What do I need to prepare for the rehearsal?
Be sure to have the following prepared for a smooth rehearsal:
- The standing order for the ceremony
- Determine who will be involved in the ceremony processional (i.e. grandparents, parents, etc.) and decide on the processional order (though you can always make changes to this based on the rehearsal if need be)
- Determine reserved seating for the first row
- Finalize and print out the wedding day timeline (one copy per person), or have your wedding planner do this
What should we review at the rehearsal?
This may be the first time everyone is together, so introductions are in order. If you know this is the case, ask everyone to join you a few minutes prior to the scheduled rehearsal at the rehearsal location for a quick meet and greet—this will ensure you're ready to roll when it's time for the actual rehearsal.
You’ll also want to tour the ceremony area, including the areas where the wedding party will walk from and to, and pinpoint the actual ceremony location, as it can sometimes be hard to visualize without ceremony chairs and an altar in place. Be sure to pinpoint where each wedding party member will be standing and place them, so you can visually make any adjustments based on height as needed. If they aren't standing for the ceremony, decide where each family member will be seated for the ceremony (reserved seats) and let them know about this in advance. Once all of that is sorted, line everyone up according to the order they'll be walking down the aisle and practice a mock ceremony, including the processional and recessional.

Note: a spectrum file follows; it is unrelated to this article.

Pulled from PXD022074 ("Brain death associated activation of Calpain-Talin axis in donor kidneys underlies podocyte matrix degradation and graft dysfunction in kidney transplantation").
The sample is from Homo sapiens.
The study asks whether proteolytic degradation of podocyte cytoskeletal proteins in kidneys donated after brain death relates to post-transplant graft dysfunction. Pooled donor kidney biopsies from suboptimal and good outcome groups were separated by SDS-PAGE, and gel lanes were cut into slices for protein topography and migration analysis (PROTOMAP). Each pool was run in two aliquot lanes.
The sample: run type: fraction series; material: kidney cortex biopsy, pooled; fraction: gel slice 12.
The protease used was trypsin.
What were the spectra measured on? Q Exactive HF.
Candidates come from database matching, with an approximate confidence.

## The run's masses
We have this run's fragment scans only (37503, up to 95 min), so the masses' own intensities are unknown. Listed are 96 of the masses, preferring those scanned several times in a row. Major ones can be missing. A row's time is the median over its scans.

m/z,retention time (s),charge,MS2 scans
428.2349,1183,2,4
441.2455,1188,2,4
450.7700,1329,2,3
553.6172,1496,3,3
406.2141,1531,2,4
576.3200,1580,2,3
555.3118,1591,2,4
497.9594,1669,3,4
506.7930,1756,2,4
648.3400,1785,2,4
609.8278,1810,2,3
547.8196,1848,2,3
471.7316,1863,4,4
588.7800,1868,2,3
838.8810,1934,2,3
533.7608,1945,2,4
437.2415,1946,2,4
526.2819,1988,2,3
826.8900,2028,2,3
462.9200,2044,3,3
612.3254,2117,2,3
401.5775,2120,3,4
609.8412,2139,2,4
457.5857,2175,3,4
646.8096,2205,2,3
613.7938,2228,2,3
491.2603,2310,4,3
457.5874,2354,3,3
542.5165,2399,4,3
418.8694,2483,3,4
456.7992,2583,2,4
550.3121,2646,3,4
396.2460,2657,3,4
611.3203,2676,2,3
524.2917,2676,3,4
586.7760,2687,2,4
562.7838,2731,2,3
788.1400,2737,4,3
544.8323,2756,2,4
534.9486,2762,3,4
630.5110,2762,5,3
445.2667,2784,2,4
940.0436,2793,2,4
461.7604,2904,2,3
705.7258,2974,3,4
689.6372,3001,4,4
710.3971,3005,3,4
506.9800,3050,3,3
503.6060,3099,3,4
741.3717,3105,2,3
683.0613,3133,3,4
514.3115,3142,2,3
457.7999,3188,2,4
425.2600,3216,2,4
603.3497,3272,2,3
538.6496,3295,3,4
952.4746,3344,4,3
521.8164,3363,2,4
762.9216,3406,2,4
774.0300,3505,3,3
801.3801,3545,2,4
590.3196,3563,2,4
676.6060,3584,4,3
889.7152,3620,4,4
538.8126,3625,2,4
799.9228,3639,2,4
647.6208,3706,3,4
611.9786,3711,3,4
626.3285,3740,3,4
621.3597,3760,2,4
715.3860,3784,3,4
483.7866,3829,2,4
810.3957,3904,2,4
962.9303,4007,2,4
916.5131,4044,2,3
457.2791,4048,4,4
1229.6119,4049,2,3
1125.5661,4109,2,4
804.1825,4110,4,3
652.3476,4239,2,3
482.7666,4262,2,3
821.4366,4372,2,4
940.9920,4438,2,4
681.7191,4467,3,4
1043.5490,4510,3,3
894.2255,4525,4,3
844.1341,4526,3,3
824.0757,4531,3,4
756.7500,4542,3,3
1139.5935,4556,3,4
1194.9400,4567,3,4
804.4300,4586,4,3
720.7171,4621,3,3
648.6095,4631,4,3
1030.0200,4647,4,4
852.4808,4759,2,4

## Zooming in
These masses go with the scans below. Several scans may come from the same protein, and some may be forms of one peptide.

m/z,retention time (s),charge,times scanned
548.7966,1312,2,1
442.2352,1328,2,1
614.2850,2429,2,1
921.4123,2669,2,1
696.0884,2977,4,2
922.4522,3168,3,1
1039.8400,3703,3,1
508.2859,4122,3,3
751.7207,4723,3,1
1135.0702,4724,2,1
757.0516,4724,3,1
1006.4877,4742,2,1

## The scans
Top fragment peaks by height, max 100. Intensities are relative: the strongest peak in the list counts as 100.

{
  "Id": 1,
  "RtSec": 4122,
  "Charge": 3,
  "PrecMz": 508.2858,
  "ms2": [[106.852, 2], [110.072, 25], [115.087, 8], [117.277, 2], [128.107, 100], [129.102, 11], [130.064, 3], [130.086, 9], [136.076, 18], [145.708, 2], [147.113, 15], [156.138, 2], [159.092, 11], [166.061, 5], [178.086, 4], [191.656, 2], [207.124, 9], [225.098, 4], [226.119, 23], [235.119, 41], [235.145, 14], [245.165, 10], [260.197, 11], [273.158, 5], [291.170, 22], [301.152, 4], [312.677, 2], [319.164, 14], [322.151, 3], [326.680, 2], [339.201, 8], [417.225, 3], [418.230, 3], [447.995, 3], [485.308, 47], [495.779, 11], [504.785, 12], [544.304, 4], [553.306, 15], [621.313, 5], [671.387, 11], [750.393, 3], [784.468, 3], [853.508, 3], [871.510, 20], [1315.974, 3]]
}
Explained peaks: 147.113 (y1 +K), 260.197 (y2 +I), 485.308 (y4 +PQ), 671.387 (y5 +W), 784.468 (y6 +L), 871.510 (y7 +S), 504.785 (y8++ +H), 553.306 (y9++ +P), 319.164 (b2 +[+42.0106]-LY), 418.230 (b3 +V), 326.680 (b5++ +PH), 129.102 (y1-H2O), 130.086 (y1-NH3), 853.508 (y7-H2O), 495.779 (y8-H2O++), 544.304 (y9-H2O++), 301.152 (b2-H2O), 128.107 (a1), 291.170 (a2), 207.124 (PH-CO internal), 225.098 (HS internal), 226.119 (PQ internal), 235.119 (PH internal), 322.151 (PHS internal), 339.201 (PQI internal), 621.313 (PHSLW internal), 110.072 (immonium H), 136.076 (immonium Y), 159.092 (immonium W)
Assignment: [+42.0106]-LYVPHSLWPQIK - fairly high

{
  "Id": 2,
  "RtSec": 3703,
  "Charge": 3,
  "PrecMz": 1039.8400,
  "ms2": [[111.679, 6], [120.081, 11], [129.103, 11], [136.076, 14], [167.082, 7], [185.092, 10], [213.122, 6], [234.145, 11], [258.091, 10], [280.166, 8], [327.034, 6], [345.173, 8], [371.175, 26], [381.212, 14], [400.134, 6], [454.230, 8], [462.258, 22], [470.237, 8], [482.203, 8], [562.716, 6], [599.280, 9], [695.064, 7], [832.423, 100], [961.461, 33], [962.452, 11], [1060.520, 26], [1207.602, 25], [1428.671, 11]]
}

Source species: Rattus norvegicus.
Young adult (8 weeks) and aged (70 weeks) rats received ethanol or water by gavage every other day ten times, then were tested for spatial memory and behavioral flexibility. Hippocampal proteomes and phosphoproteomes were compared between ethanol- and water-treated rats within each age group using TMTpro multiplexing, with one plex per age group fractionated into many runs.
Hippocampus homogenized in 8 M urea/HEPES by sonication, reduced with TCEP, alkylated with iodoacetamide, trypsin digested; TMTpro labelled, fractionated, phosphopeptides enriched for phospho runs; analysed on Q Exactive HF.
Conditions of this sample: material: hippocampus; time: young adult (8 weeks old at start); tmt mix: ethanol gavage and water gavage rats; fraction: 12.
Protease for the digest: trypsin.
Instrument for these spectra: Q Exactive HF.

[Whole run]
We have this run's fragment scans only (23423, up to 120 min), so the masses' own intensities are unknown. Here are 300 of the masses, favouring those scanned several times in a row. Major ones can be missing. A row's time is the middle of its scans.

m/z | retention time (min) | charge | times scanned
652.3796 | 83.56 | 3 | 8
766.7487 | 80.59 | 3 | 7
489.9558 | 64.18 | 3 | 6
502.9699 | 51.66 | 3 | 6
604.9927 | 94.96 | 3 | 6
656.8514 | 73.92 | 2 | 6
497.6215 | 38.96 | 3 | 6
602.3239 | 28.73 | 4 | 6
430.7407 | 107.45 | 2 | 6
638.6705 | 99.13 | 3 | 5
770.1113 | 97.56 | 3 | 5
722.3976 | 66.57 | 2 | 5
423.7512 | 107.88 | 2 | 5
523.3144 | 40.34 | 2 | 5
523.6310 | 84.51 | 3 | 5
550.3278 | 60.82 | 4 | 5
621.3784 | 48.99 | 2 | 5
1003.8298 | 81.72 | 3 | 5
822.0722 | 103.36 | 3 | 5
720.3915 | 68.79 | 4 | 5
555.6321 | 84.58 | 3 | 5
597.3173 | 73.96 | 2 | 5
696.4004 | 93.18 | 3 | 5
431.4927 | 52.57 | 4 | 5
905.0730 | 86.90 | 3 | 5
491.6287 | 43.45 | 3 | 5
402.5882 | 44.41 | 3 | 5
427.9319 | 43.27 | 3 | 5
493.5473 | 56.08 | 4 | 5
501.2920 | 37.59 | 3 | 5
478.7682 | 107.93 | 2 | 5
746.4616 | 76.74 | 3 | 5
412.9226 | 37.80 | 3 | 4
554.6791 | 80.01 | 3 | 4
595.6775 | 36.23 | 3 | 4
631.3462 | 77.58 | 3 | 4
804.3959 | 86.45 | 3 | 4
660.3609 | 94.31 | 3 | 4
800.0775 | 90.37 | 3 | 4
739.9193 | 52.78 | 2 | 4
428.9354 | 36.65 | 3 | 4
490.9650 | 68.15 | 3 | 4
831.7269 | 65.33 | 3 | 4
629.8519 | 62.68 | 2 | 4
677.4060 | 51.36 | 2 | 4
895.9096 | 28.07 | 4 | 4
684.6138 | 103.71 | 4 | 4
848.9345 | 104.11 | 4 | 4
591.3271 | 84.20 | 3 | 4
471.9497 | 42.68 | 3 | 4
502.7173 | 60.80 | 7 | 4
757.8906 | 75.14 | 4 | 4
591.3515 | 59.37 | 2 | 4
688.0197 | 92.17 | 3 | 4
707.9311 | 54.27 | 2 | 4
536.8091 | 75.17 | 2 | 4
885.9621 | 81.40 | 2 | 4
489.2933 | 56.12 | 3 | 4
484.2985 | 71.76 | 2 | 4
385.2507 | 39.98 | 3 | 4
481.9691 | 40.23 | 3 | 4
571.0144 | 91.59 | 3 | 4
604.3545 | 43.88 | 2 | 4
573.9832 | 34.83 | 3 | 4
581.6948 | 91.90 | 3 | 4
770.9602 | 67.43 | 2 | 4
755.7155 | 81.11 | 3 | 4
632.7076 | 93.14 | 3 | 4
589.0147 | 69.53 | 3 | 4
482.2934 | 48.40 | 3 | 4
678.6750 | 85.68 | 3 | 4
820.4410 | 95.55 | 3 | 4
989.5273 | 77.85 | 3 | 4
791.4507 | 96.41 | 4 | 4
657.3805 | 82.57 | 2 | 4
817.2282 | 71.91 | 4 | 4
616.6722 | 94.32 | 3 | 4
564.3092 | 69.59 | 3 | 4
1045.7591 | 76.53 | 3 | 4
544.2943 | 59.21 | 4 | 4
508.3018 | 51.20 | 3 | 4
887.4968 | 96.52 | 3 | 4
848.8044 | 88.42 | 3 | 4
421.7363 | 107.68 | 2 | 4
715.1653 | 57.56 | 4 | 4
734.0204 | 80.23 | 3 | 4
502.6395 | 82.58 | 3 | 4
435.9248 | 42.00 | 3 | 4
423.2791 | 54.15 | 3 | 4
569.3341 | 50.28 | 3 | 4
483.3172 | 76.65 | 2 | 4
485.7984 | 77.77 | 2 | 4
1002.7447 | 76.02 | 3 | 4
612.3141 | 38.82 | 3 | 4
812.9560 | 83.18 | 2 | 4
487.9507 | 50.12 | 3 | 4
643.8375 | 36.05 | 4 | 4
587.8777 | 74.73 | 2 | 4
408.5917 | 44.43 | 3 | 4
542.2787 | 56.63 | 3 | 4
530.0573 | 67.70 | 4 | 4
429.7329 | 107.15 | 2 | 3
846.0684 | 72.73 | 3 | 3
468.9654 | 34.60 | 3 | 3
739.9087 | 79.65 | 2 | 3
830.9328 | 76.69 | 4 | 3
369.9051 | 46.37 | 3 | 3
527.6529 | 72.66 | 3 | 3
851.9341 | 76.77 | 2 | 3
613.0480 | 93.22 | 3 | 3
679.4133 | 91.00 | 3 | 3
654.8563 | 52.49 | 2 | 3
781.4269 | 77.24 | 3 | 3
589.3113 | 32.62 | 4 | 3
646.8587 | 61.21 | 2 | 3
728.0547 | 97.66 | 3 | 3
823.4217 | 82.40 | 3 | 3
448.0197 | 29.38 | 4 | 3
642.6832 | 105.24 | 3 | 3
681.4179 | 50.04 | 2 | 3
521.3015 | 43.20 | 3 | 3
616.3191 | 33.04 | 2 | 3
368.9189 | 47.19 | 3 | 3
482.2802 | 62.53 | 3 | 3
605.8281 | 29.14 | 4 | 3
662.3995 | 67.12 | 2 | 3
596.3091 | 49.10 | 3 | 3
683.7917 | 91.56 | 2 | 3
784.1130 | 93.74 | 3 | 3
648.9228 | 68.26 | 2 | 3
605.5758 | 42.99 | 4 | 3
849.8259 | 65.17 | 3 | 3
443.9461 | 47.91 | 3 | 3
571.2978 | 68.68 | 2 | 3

Other Things to Consider
A few other tips to ensure your ceremony goes off without a hitch:
- We recommend practicing walking down the aisle in your actual wedding shoes, especially if the ground is uneven (grass), slippery (marble or tile), or there are steps involved. This doesn’t just apply for those wearing heels—men wearing brand-new leather-soled shoes may find that they’re just as prone to slips on smooth surfaces as high-heeled brides. (If this is the case, scuff up the bottom of brand-new shoes on concrete or asphalt to create some traction before the big walk down the aisle.)
- For outdoor summertime rehearsals, be sure to wear sunscreen and bring along a parasol or umbrella! There’s nothing worse than having funky tan lines on your wedding day.
- If getting the perfect photos is a major concern of yours, you may want to offer your photographer an additional payment—if you have room in your budget—to attend the rehearsal so they can assess the lighting ahead of time. This is especially true if it’s a venue the photographer has never shot before, or if your ceremony is taking place outside in bright sunlight or during the dark of night.
- Rehearsals can also be a great place to pass out groomsmen and bridesmaid gifts if you don’t think you’ll have time for this on the day-of or at the rehearsal dinner—so schedule in some time after the rehearsal but before the rehearsal dinner to get your wedding party together and thank them as a couple.
Overall, we can’t stress the importance of a ceremony rehearsal enough. All of the remote planning in the world can’t prepare you for the snags you’ll be able to catch (and iron out) by running through things in person. From slips and falls, to terrible shadows on the bride’s face, to a processional order that’s all out of whack, rehearsals allow for minimization of mishaps—which, as people who plan for a living, we are all for!
Photo courtesy Jen Wojcik Photography